The week-long race, set to begin Aug. 19 in Aspen, runs through Breckenridge, Steamboat Springs, Beaver Creek, Vail, Loveland, Fort Collins and ends in Denver Aug. 25.
Colorado Springs bid on the chance to be included once again, but Pro Challenge officials announcement this morning that the Springs did not make the cut.
The USA Pro Challenge website lists the seven stages. Mike Moran from the Colorado Springs Sports Corp. said he was disappointed but hopes the city has a chance to bid on future races.
Colorado Springs, he said, had a hand in building the race to its huge success in its first two years. The Pro Challenge, dubbed America’s race, is second in stature to the Tour de France and attracts world-class cycling competitors from across the globe.
In its first year, Colorado Springs hosted to the race’s timed trials. The Colorado Springs Convention and Visitors Bureau put the race’s economic impact on the city at $2 million and said that is a conservative figure.
USA Pro Cycling Challenge officials said the seven-day race had and $83.5 million in economic impact in its first year, according to an analysis by race organizer Medalist Sports.
This year, 100 cyclists sprinted into downtown Colorado Springs concluding the USA Pro Challenge’s Stage 5. Officials said it was great national and world exposure for the city, which was coming off the heels of Waldo Canyon fire and news coverage that sent a message that the city had burned.
USA Pro Challenge race organizers say that each of the first two races in the state drew more than 1 million fans and generated nearly $200 million in cumulative economic impact for the State of Colorado.
The Colorado Springs Local Organizing Committee, led by cyclist and business owner Chris Carmichael, said no city knows what the route will be when they make a bid to be a host city in the race.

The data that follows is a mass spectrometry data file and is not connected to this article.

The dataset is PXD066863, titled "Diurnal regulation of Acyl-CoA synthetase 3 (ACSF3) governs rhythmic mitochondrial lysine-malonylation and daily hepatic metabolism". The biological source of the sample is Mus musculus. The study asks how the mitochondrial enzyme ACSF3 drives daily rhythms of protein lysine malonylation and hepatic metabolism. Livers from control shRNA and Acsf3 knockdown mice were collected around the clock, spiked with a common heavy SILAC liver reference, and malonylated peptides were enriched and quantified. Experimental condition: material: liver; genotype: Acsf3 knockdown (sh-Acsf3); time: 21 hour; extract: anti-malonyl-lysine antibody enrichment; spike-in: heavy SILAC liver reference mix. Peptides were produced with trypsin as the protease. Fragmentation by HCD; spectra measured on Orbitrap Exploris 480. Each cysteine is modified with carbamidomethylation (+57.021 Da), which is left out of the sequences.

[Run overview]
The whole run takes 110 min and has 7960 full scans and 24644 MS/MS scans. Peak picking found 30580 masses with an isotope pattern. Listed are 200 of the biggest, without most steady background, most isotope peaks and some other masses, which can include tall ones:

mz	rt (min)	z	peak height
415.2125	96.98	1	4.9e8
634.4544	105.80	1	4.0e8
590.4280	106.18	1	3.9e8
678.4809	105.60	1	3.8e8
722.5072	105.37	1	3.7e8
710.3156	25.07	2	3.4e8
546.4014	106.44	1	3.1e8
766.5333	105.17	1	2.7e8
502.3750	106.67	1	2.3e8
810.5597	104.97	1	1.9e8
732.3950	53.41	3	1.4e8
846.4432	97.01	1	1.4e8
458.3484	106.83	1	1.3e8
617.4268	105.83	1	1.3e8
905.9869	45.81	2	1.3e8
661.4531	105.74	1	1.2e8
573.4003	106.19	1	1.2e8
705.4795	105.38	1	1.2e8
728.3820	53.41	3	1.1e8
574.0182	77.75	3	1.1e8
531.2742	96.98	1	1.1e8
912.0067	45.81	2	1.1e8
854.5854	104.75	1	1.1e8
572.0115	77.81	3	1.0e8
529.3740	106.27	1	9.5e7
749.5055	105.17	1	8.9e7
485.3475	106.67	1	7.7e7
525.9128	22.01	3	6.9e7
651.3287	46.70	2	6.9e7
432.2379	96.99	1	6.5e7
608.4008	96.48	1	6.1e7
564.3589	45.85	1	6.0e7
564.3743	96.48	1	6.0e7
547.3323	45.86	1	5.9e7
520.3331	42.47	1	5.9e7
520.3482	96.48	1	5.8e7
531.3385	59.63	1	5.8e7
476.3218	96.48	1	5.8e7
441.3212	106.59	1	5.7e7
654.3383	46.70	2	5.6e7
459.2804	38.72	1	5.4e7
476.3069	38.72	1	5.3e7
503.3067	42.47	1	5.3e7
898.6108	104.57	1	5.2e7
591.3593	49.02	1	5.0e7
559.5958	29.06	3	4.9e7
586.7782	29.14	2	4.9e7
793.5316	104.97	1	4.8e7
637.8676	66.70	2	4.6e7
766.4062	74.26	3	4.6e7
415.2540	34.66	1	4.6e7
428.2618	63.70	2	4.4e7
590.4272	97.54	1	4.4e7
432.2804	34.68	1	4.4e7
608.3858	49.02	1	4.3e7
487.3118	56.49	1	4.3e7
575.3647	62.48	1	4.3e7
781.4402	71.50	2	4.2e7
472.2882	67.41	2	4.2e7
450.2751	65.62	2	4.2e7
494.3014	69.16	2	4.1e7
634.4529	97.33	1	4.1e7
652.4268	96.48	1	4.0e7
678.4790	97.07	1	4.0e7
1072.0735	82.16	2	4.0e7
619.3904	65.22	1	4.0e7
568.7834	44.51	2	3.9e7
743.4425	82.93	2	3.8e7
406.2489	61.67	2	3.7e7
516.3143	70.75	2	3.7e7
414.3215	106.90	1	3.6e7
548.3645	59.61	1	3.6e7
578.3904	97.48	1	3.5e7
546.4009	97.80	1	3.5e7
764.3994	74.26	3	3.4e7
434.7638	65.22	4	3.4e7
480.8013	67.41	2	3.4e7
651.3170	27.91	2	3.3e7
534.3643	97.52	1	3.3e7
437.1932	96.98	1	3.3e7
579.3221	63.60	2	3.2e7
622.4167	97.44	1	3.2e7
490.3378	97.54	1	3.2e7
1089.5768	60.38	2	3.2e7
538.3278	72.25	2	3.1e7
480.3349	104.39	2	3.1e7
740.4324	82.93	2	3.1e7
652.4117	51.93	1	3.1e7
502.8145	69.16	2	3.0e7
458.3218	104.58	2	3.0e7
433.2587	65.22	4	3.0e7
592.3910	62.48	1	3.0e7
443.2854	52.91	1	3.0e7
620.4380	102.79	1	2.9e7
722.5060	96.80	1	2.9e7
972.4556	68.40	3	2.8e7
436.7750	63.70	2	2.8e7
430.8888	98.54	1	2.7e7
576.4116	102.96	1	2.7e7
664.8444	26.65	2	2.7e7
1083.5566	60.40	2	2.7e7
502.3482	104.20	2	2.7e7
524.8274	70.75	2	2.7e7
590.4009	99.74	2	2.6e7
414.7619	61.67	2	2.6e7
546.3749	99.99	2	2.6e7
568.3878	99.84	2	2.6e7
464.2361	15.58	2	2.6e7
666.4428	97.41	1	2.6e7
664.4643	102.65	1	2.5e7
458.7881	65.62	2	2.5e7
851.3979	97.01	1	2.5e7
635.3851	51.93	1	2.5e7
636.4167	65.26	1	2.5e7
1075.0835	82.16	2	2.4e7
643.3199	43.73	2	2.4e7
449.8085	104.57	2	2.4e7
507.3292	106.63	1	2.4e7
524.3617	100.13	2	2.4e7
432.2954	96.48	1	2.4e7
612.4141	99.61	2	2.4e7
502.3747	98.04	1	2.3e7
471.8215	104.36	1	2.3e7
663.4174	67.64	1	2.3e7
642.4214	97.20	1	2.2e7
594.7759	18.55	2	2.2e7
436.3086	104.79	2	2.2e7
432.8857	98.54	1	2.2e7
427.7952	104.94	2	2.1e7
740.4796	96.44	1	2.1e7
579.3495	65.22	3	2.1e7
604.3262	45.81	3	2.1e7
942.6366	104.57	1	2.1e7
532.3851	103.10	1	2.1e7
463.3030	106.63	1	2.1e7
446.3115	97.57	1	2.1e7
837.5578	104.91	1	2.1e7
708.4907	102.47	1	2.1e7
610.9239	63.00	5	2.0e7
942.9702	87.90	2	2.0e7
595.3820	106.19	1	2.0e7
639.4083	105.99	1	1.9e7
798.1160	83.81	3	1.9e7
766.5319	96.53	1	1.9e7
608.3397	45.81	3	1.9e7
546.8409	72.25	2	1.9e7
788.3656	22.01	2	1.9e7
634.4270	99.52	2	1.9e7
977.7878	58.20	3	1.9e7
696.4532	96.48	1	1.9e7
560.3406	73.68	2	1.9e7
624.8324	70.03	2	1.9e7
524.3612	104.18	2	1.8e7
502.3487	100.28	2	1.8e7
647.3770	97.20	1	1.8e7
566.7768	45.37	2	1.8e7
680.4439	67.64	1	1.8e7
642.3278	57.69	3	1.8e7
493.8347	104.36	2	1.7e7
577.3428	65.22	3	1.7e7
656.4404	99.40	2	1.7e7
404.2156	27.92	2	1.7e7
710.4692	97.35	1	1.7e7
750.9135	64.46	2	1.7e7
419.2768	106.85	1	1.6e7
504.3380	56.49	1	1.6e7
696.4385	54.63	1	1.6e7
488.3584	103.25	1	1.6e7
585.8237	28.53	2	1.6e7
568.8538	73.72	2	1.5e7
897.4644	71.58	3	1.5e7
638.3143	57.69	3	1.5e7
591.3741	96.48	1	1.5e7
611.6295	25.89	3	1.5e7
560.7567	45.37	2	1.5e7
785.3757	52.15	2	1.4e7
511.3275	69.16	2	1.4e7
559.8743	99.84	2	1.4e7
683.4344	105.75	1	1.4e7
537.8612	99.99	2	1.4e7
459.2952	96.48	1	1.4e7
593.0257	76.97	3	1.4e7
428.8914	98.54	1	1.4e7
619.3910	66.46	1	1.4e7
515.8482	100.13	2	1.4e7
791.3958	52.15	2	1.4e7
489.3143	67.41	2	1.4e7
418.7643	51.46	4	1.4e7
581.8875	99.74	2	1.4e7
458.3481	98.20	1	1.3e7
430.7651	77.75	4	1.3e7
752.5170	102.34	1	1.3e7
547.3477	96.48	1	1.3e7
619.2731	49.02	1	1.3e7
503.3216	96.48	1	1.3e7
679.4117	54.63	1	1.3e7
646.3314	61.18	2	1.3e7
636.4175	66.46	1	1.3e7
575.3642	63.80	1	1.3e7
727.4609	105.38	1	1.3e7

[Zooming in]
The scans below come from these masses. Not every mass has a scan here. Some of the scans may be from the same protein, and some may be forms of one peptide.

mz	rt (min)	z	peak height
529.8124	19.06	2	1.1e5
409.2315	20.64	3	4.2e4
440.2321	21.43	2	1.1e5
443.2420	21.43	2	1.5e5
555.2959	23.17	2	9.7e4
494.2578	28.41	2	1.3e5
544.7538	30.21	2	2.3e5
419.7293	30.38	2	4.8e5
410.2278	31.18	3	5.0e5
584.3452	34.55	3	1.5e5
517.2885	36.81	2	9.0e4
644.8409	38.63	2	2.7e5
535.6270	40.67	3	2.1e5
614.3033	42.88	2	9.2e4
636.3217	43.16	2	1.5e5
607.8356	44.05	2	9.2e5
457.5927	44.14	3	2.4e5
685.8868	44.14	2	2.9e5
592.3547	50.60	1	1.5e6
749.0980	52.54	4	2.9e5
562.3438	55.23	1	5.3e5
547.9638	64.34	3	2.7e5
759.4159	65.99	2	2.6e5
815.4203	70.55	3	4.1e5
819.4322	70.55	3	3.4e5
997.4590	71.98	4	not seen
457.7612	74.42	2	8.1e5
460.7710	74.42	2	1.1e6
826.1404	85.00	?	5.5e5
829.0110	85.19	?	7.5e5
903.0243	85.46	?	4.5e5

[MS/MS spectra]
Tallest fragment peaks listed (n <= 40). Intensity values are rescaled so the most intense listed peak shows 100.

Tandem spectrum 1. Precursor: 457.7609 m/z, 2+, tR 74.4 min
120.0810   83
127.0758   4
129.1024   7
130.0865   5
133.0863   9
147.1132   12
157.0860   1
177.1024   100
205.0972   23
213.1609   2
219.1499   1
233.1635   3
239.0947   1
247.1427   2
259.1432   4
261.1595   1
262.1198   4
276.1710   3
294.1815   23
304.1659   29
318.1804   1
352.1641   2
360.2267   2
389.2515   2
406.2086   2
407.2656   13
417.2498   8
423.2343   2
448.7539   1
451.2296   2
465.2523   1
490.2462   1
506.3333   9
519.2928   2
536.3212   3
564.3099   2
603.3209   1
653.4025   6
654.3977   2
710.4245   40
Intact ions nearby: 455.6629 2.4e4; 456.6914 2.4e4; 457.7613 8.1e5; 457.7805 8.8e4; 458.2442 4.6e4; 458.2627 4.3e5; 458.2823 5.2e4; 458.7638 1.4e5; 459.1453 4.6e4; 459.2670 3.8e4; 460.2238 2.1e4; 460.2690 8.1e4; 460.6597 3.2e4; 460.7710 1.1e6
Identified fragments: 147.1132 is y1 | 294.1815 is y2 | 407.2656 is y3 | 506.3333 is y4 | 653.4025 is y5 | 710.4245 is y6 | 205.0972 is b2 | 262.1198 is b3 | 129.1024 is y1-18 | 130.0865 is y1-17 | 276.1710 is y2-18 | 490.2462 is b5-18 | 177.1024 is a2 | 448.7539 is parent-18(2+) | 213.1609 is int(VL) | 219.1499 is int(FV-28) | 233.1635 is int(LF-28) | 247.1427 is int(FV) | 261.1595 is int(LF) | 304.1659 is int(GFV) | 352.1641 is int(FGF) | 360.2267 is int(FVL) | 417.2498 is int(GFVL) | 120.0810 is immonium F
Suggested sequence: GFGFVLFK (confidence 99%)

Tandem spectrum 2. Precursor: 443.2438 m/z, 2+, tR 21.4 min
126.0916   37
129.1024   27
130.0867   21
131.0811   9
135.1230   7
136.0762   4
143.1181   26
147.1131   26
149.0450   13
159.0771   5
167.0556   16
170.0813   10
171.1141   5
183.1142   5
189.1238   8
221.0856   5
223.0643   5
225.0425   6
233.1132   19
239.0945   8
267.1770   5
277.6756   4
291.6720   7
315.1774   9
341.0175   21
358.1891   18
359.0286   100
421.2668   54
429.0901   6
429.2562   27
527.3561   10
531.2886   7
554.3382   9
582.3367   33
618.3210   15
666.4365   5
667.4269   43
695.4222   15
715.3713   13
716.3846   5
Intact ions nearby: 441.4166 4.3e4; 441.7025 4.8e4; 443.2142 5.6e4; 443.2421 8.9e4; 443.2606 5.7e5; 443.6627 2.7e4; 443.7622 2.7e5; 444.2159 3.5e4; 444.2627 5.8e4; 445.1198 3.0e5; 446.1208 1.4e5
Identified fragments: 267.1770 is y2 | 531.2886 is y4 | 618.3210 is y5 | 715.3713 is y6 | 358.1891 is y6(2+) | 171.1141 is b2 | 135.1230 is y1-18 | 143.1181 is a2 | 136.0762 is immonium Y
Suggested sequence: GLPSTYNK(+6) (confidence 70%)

“That is part of the process that the race organizers have selecting the route,” he said. “They don’t give you any idea what it is — they don’t know until they get all the bids in and look at what could be potential cities.”
Even the Tour de France is set up that way, he said. It always ends in Paris, but could start and go through any number of cities. Colorado Springs is fortunate to have been part of the race two consecutive years, he said.
In the meantime, the local organizing committee executive board will stay active and plot its next bid.
“I’m confident we will have the race back in the future,” Carmichael said.
A number of criteria were taken into consideration when evaluating potential host cities, including full city services support. The race also considered commitments in the areas of lodging, volunteer recruitment, marketing and local tourism, as well as an ability to host world-class athletes and promote the State of Colorado, said Shawn Hunter, CEO and co-chairman of the USA Pro Challenge.
In 2013, the USA Pro Challenge will make its debut in Fort Collins and Loveland and will return to cities like Steamboat Springs, Vail and Denver.
The host cities and stages of the 2013 USA Pro Challenge include:
“Riders now know that there is no race in America like the USA Pro Challenge, and these host cities help ensure cycling’s world stage returns to Colorado for seven days of grueling competition,” Hunter said. “Each of these communities will be on an international stage as we partner with them to ensure the USA Pro Challenge takes its place as America’s greatest race.”